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Monday, January 09, 2006

Enemy Aliens and the Green Bag

It's been a good week for my subscription to the Green Bag. First, whilst at AALS, I was finally able to retrieve my Justice Scalia Bobblehead, which now proudly occupies a place on my office desk next to my Al Franken Bobblehead (wouldn't that be a fun debate).

Separately, and just as cool to law dorks like me, is the Autumn 2005 issue of the Bag, which includes an article by Gerald Neuman and Charles Hobson on a topic near and dear to my heart -- enemy aliens. Specifically, Neuman and Hobson uncovered record of an unpublished decision written by Chief Justice Marshall while riding circuit in December 1813, freeing a British subject (Thomas Williams) on a writ of habeas corpus. [There's no free link that I could find; the cite is 9 Green Bag 2d 39 (2005).]

To those who spend way too much time obsessing about wartime extrajudicial detention, and who actually know offhand the cite to the Alien Enemy Act of 1798, still on the books today at 50 U.S.C. [secs.] 21-24, Neuman and Hobson's report is a fascinating historical footnote to an old mystery, given references in various contemporaneous sources to the existence of such a ruling. But for today's purposes, the summary of the decision also suggests that, contrary to arguments that have been made in some of the post-9/11 detention cases, meaningful judicial review of whether a detainee is, in fact, an "enemy" has its roots in the earliest "declared" war in American history -- the War of 1812.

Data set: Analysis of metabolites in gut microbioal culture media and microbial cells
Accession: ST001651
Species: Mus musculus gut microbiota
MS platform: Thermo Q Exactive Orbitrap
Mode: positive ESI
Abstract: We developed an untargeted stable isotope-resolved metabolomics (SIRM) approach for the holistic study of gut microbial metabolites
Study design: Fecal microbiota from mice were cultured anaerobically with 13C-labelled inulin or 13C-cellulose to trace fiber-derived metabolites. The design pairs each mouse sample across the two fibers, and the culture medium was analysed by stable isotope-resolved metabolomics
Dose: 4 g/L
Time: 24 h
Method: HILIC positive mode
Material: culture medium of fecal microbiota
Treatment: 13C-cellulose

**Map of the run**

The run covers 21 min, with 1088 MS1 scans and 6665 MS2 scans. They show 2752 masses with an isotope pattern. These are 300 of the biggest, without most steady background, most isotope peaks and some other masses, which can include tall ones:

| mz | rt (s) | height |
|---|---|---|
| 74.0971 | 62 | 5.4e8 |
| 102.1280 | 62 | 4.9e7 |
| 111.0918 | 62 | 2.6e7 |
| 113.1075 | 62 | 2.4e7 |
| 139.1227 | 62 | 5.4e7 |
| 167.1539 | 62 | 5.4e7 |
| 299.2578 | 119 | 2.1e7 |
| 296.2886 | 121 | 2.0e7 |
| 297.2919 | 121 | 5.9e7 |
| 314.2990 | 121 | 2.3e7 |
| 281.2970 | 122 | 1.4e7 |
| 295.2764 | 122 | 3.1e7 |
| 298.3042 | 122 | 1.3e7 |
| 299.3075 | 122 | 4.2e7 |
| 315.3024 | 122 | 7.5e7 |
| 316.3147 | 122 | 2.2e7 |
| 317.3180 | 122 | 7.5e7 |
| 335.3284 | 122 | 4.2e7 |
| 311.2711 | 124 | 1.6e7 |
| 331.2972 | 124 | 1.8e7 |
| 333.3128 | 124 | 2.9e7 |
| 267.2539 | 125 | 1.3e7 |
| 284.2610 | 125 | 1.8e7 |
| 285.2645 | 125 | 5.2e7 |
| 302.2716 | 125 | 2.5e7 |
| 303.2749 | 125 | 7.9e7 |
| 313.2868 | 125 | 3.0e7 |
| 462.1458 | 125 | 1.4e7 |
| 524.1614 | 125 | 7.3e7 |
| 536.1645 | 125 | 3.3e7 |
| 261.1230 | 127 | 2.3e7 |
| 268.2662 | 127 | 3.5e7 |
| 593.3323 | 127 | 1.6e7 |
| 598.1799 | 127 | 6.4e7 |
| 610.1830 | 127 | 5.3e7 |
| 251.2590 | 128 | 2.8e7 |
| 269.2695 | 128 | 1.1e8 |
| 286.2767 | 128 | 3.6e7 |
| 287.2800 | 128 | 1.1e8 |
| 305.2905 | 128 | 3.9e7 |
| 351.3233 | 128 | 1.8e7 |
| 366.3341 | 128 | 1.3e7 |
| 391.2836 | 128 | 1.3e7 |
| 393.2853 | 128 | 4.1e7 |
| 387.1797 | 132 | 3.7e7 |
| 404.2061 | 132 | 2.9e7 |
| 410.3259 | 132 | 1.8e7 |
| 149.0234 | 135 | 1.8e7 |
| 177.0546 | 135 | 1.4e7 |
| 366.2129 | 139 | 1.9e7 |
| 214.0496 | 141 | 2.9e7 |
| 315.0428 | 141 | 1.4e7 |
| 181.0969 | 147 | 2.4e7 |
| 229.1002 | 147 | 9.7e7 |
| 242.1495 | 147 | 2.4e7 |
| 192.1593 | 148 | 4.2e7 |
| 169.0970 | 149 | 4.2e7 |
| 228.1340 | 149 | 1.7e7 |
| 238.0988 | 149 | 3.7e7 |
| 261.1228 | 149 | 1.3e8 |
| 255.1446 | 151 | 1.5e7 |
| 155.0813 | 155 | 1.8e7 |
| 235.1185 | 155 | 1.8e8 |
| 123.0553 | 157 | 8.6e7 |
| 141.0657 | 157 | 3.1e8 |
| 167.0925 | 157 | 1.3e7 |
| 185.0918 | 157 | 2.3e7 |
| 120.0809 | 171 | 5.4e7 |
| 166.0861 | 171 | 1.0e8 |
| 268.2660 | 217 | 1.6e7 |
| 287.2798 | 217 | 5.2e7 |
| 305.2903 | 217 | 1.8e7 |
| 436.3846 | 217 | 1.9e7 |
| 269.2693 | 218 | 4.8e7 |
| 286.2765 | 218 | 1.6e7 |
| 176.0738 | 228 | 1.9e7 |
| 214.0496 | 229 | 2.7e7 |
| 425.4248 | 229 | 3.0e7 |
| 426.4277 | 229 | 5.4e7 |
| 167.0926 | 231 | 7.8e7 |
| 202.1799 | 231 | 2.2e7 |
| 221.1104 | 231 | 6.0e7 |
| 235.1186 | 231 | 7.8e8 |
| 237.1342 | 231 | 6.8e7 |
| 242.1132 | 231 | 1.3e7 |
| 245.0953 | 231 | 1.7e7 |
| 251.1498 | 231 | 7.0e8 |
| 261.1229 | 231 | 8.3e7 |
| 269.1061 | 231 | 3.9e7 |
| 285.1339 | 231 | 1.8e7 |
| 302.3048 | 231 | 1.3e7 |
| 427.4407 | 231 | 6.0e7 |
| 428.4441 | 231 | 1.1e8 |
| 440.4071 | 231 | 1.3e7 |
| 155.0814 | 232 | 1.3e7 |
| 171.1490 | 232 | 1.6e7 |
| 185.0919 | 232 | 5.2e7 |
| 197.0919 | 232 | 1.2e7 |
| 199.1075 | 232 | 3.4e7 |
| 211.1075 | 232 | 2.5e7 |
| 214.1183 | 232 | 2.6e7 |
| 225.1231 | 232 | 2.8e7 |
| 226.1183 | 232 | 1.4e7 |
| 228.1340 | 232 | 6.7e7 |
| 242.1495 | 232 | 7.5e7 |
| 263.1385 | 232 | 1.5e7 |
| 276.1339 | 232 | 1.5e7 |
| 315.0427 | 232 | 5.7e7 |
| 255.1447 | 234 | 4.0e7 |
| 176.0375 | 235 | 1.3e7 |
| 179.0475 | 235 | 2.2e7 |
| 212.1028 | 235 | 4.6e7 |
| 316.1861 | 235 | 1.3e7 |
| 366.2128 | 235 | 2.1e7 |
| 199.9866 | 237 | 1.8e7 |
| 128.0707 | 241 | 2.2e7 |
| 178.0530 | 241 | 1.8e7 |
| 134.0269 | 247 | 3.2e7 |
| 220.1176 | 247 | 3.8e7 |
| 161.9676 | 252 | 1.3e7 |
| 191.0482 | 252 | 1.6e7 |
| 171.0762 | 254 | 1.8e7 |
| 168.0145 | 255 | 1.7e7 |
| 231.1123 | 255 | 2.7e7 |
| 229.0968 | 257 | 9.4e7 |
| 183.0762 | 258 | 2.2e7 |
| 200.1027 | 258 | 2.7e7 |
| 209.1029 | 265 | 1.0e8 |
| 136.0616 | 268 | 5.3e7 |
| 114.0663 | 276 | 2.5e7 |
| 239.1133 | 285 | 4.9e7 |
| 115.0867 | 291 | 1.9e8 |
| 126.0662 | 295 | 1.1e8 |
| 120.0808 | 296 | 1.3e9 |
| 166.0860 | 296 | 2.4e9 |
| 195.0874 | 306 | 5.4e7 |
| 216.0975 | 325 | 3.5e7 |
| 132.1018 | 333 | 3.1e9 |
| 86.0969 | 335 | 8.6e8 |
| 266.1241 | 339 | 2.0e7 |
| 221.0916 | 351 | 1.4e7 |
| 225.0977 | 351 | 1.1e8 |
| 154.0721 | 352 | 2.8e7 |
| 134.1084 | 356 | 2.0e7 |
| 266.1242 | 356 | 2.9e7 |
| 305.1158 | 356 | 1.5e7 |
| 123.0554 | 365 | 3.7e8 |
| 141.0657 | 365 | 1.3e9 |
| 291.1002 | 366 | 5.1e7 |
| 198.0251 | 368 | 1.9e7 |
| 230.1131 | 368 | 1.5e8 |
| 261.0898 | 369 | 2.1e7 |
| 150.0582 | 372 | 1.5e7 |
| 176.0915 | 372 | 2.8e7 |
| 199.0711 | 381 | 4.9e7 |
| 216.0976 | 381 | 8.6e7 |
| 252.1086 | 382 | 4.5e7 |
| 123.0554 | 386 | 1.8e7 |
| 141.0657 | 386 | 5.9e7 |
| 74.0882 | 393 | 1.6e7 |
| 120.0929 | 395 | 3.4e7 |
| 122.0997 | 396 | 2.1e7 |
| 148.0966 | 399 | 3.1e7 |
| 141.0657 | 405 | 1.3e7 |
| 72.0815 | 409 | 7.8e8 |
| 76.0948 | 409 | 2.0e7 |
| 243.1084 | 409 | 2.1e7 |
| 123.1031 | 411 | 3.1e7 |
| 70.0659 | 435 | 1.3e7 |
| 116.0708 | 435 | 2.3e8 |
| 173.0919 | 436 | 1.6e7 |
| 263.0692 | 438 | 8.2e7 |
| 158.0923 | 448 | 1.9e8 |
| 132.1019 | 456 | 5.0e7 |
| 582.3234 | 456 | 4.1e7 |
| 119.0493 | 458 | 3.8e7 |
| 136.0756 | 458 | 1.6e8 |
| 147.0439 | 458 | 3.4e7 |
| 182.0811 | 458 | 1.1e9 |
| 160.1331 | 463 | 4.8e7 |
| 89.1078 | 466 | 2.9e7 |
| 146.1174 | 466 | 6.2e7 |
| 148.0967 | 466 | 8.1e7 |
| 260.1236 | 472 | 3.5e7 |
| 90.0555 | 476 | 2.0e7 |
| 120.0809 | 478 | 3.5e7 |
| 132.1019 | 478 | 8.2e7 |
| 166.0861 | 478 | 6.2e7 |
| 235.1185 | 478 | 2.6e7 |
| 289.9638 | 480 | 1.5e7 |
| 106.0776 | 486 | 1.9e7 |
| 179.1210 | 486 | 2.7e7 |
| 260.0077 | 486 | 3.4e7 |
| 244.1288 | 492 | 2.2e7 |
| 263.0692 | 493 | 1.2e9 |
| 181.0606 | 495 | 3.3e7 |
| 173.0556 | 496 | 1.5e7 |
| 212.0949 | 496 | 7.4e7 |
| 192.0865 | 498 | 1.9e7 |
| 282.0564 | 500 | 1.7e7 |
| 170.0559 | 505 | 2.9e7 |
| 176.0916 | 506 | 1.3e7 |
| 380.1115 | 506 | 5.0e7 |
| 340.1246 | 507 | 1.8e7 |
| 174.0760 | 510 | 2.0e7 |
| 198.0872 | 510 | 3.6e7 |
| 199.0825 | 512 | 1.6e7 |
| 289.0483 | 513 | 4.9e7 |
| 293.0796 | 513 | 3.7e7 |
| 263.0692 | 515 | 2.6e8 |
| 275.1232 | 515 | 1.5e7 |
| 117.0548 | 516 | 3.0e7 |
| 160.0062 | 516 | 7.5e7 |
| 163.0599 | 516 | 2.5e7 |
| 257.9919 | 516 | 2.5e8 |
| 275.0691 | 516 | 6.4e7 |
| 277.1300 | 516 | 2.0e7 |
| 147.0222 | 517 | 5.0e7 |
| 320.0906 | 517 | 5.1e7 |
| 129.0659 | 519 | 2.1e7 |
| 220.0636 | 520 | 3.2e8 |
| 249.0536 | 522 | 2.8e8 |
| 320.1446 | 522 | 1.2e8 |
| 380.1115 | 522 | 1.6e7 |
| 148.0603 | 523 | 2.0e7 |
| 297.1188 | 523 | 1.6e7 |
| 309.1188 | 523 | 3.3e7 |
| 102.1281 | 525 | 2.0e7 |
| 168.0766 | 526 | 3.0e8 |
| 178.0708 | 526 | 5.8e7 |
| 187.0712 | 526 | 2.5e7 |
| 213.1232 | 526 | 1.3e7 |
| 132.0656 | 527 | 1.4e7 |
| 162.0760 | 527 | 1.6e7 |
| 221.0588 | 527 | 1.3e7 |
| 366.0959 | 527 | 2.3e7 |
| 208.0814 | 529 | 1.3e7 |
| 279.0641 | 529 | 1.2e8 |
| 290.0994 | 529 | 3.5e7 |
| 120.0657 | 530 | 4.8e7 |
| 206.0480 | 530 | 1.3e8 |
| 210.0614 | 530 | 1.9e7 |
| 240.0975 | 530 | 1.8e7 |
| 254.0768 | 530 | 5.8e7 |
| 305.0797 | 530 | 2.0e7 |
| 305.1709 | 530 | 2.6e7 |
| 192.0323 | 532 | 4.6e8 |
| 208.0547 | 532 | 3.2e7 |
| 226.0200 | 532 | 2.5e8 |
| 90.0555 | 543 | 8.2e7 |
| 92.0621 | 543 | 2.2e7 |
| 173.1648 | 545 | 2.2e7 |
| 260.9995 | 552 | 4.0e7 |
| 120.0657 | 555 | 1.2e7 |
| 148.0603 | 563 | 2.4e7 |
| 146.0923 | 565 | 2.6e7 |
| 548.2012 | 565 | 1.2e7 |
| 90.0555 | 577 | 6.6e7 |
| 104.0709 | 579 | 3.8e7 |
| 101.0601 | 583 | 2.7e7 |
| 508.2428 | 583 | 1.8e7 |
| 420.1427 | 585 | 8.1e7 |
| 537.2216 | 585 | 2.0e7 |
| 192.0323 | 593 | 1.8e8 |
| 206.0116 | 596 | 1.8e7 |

Okay -- maybe the bobblehead is cooler.

Posted by Steve Vladeck on January 9, 2006 at 04:51 PM in Constitutional thoughts, Steve Vladeck | Permalink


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Interestingly enough, the Scalia/Franken debate already got a dry run, and so far, the score is one-nil in Scalia's favor.

Posted by: Simon | Jan 9, 2006 5:58:59 PM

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